I found it interesting, especially as it does point out how much of an outlier I am with the breadth and scope of what I do. Those of you who are fans of my work, take a look at his thoughts and see what you think. If you’re so inclined, if you think he nailed something or was way off, leave a comment!

Okay, news aside. Let’s talk writing stuff. Now, today’s topic isn’t a requested one. In fact, it’s not even on my Topic List. No, this is one that came to mind as I was sitting reading through another book last night (a short story collection, in this case, but I hit the library recently, so I’ve been mowing through a literal stack of books). I’ve been doing a lot of reading lately—more than the norm—and naturally, I was noticing a lot of trends as I read through. One of the most common, which I’m sure many of you readers, movie-watchers, and the like also notice, is the sometimes dreaded romantic subplot.

Naturally, I started thinking about it. Why we use it. Why it’s become so blasted common and cliche, and yet still sticks around despite that. Why so many feel the need to stick a romantic subplot into an otherwise good story (this, by the way, is often called a romantic plot tumor when it doesn’t belong). Why so many dislike it, and yet it constantly shows up, again and again. Personally, I felt it was worth talking about. Because I guarantee you, a number of readers of this site have sat down to write out their story, and almost immediately thrown a romance subplot in without even knowing why.

Now, I do want to make a caveat here: I am not talking about the romance genre. I’m talking about romantic subplots. You know, a side plot to the main story. Not a story where the romance is the story, but a story where the romance is something happening alongside the main story, but not the crux of the plot. The protagonist has a journey, a foe to face, a mountain to climb, an alien planet to explore .. whatever. And along the way they fall for someone.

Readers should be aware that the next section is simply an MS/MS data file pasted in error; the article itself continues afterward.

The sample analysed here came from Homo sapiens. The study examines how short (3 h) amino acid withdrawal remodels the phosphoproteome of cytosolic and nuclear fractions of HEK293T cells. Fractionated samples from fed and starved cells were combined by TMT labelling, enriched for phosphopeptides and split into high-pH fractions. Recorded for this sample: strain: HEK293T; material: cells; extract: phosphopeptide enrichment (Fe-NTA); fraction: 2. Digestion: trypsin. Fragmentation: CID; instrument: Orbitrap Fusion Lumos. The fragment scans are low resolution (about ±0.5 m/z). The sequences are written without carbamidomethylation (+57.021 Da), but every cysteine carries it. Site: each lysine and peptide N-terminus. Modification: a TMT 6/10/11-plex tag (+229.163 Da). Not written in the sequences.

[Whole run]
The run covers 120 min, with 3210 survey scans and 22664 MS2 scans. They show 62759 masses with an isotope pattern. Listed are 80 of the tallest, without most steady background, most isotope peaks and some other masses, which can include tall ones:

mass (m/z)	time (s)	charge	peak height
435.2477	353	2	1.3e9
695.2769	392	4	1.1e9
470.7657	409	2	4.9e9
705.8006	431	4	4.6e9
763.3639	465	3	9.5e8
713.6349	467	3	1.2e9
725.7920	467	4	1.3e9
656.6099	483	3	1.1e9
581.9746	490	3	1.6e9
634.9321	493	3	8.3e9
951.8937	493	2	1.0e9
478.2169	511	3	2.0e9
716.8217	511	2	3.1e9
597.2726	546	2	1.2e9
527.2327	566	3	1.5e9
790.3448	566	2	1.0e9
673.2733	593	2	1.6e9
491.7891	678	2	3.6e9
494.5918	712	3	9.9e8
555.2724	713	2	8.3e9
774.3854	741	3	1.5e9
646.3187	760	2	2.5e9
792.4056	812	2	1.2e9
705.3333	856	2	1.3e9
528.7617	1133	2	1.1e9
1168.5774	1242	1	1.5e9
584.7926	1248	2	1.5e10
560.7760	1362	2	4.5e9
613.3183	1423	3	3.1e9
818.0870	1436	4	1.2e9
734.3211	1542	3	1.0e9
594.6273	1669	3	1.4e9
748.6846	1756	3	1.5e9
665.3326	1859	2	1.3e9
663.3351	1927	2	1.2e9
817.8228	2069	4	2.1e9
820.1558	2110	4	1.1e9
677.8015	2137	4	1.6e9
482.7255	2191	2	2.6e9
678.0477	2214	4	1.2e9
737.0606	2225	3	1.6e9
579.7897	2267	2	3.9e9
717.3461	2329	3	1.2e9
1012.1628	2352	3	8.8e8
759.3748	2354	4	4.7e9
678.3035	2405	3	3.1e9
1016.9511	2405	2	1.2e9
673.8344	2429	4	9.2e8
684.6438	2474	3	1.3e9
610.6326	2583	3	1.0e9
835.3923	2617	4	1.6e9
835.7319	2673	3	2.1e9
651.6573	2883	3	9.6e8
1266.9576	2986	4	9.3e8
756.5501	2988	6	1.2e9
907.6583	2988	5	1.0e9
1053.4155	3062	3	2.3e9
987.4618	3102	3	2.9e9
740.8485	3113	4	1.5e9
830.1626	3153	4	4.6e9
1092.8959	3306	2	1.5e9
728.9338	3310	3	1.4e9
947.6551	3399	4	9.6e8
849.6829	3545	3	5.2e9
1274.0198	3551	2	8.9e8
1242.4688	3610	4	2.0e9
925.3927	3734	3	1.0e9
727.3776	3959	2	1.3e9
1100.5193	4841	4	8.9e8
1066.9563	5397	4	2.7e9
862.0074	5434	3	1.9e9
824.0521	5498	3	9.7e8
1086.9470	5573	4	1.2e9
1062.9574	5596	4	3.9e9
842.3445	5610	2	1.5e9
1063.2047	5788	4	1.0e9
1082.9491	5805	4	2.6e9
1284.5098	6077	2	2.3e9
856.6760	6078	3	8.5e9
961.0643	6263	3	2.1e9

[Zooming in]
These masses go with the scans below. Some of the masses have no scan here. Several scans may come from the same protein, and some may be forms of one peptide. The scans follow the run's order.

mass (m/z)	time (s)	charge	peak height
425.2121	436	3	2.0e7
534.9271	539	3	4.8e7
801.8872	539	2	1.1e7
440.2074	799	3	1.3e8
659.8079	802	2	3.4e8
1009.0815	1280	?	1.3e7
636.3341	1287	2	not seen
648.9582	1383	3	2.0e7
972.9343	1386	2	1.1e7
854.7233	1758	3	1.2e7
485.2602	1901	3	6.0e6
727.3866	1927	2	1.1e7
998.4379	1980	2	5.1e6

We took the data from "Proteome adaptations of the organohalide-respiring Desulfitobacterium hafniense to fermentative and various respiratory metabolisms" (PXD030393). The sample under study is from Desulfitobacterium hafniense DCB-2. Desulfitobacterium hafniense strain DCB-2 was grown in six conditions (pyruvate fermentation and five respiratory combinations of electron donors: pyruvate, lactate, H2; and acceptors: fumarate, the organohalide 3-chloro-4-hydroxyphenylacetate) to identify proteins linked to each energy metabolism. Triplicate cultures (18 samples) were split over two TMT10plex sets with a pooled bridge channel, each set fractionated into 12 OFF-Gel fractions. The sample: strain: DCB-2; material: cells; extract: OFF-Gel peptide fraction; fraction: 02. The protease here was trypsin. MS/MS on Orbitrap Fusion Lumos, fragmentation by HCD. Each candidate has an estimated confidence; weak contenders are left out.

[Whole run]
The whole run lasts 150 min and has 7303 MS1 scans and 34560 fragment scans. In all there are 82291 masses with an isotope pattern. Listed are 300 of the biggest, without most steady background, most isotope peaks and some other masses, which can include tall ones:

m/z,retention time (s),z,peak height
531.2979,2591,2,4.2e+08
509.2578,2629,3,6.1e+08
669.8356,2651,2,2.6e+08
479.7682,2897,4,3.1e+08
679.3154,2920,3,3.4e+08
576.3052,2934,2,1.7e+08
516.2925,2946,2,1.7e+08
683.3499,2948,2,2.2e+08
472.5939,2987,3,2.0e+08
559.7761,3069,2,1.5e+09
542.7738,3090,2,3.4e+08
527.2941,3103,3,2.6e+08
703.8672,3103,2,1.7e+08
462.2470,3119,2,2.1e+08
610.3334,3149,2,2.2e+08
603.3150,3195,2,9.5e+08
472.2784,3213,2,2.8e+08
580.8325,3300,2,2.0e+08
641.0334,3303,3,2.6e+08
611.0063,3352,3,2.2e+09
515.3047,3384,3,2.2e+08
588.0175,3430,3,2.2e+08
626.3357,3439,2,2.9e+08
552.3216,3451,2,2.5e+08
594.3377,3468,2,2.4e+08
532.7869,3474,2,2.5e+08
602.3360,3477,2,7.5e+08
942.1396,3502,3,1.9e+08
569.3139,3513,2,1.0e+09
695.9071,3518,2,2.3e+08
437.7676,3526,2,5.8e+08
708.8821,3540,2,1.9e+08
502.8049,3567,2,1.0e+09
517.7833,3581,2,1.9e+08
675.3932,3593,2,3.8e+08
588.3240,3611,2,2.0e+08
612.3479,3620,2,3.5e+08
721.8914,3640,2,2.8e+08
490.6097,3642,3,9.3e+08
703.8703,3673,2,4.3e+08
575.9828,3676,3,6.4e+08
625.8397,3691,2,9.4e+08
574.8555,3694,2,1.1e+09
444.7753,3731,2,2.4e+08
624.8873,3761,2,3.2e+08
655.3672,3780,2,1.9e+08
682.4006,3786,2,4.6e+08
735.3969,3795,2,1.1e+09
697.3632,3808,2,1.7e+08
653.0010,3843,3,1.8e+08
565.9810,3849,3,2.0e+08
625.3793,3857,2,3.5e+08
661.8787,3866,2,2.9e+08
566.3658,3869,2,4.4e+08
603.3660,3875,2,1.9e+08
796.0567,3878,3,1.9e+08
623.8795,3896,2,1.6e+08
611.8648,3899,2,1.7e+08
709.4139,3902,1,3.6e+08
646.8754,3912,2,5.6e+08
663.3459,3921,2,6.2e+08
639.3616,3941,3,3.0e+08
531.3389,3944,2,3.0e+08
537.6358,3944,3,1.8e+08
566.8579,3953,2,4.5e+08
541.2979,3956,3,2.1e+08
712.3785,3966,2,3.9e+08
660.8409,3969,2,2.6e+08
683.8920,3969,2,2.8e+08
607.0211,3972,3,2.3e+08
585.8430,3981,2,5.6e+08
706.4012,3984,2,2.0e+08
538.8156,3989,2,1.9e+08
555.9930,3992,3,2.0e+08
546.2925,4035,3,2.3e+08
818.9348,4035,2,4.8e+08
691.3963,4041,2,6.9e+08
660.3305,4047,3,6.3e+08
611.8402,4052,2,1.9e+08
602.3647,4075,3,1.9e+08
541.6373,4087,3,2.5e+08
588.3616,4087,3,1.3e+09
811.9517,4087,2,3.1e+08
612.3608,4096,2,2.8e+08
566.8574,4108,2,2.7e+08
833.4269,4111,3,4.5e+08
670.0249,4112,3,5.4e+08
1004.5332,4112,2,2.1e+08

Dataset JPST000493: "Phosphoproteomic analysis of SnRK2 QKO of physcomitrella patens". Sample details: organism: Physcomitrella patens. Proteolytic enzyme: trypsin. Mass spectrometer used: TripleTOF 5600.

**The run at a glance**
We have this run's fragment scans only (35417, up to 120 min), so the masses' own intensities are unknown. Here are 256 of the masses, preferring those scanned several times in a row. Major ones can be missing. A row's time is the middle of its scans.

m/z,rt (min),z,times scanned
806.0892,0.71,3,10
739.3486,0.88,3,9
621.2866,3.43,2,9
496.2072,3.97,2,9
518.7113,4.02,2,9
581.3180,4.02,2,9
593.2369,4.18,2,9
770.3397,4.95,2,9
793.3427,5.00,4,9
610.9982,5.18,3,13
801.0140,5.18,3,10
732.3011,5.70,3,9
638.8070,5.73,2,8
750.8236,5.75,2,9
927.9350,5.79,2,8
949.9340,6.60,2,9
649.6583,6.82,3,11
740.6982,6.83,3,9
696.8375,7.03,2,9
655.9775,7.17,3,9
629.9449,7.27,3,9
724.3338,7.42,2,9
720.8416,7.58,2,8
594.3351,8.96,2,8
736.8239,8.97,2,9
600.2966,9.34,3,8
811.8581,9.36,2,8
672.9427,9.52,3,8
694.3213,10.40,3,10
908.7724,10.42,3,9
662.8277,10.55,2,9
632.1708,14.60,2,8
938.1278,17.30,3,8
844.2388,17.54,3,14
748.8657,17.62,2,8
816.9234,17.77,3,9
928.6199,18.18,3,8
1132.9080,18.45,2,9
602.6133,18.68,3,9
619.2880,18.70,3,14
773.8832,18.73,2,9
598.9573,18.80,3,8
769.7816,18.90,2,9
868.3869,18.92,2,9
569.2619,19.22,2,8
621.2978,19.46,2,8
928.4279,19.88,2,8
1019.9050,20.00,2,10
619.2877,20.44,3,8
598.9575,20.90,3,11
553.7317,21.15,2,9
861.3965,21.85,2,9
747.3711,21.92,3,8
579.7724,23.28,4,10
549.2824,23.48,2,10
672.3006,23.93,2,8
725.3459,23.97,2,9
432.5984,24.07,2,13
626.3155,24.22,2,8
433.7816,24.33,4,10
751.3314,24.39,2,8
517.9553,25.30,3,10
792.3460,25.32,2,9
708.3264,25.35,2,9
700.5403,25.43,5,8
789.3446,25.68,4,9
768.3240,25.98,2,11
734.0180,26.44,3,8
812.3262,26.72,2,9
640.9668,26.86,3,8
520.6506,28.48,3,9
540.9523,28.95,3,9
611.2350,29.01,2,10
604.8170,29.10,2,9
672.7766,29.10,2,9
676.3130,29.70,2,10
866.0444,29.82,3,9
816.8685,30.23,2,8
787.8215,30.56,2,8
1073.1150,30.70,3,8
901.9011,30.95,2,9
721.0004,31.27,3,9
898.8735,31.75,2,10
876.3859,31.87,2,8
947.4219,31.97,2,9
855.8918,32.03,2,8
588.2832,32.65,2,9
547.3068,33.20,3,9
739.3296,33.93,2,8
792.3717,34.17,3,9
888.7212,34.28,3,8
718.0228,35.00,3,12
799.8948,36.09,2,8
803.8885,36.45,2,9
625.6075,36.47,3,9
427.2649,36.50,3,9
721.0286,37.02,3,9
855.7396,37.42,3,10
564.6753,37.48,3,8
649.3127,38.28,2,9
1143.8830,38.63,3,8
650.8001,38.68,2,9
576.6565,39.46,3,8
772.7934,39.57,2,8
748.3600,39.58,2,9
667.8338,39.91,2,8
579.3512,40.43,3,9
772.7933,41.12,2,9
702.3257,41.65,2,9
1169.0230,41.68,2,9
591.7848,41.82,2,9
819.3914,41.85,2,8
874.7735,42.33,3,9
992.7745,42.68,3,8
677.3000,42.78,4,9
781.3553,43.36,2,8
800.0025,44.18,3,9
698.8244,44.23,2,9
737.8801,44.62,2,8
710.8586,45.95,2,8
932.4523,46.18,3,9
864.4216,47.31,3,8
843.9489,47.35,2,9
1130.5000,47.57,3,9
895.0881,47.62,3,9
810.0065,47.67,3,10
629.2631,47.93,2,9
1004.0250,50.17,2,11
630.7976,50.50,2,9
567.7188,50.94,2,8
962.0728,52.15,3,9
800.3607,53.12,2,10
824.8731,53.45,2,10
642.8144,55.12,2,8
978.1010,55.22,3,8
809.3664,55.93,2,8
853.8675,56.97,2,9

All right, with that catch explained, let’s talk about romantic subplots.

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Being a Better Writer: Writing Exercises for Viewpoints

Welcome back, readers! And welcome to Tuesday! As you probably guessed, I had work shift yesterday, and as low as hours have been lately, there was no way I wasn’t taking it.

Just gotta make it to the end of August. The end of August.

Anyway, you guys aren’t here to hear about how close to the edge a writer’s life is. You’re here to hear about how it can be you at the edge!

I’m only sort of joking. Anyway, you’re here today for Being a Better Writer, and today we’ve got another request topic to tackle. Which, if you’ve glanced at the title above, you already know of: writing exercises.

Okay. I’ll give you all a minute to think on that one, and then I’m going to change the game. And again, if you saw the title, you’ve already guessed how that’s going to change.

I won’t be offering a comprehensive breakdown of dozens of writing exercises. Because, honestly, it’s easy to find writing exercises. Just type “good writing exercises” into Google and you’re bound to find hundreds. My offering, in that respect, of retreading the same ground? Not so useful.

However … that doesn’t mean I have nothing to offer. I’m not going to retread a bunch of exercises you’ll find elsewhere, but I will go over some of the exercises I did in college, as a young writer in creative writing classes, and discuss what made them stand out and why I still remember them today.

Sure, it’ll be a bit unconventional for a BaBW post, but I’m allowed to do that. It’s my site, and I answer to me. So, looking back, here are several challenges and exercises that helped me improve at my craft: what they were, what they each entailed, and how they helped me get better.

Let’s rock.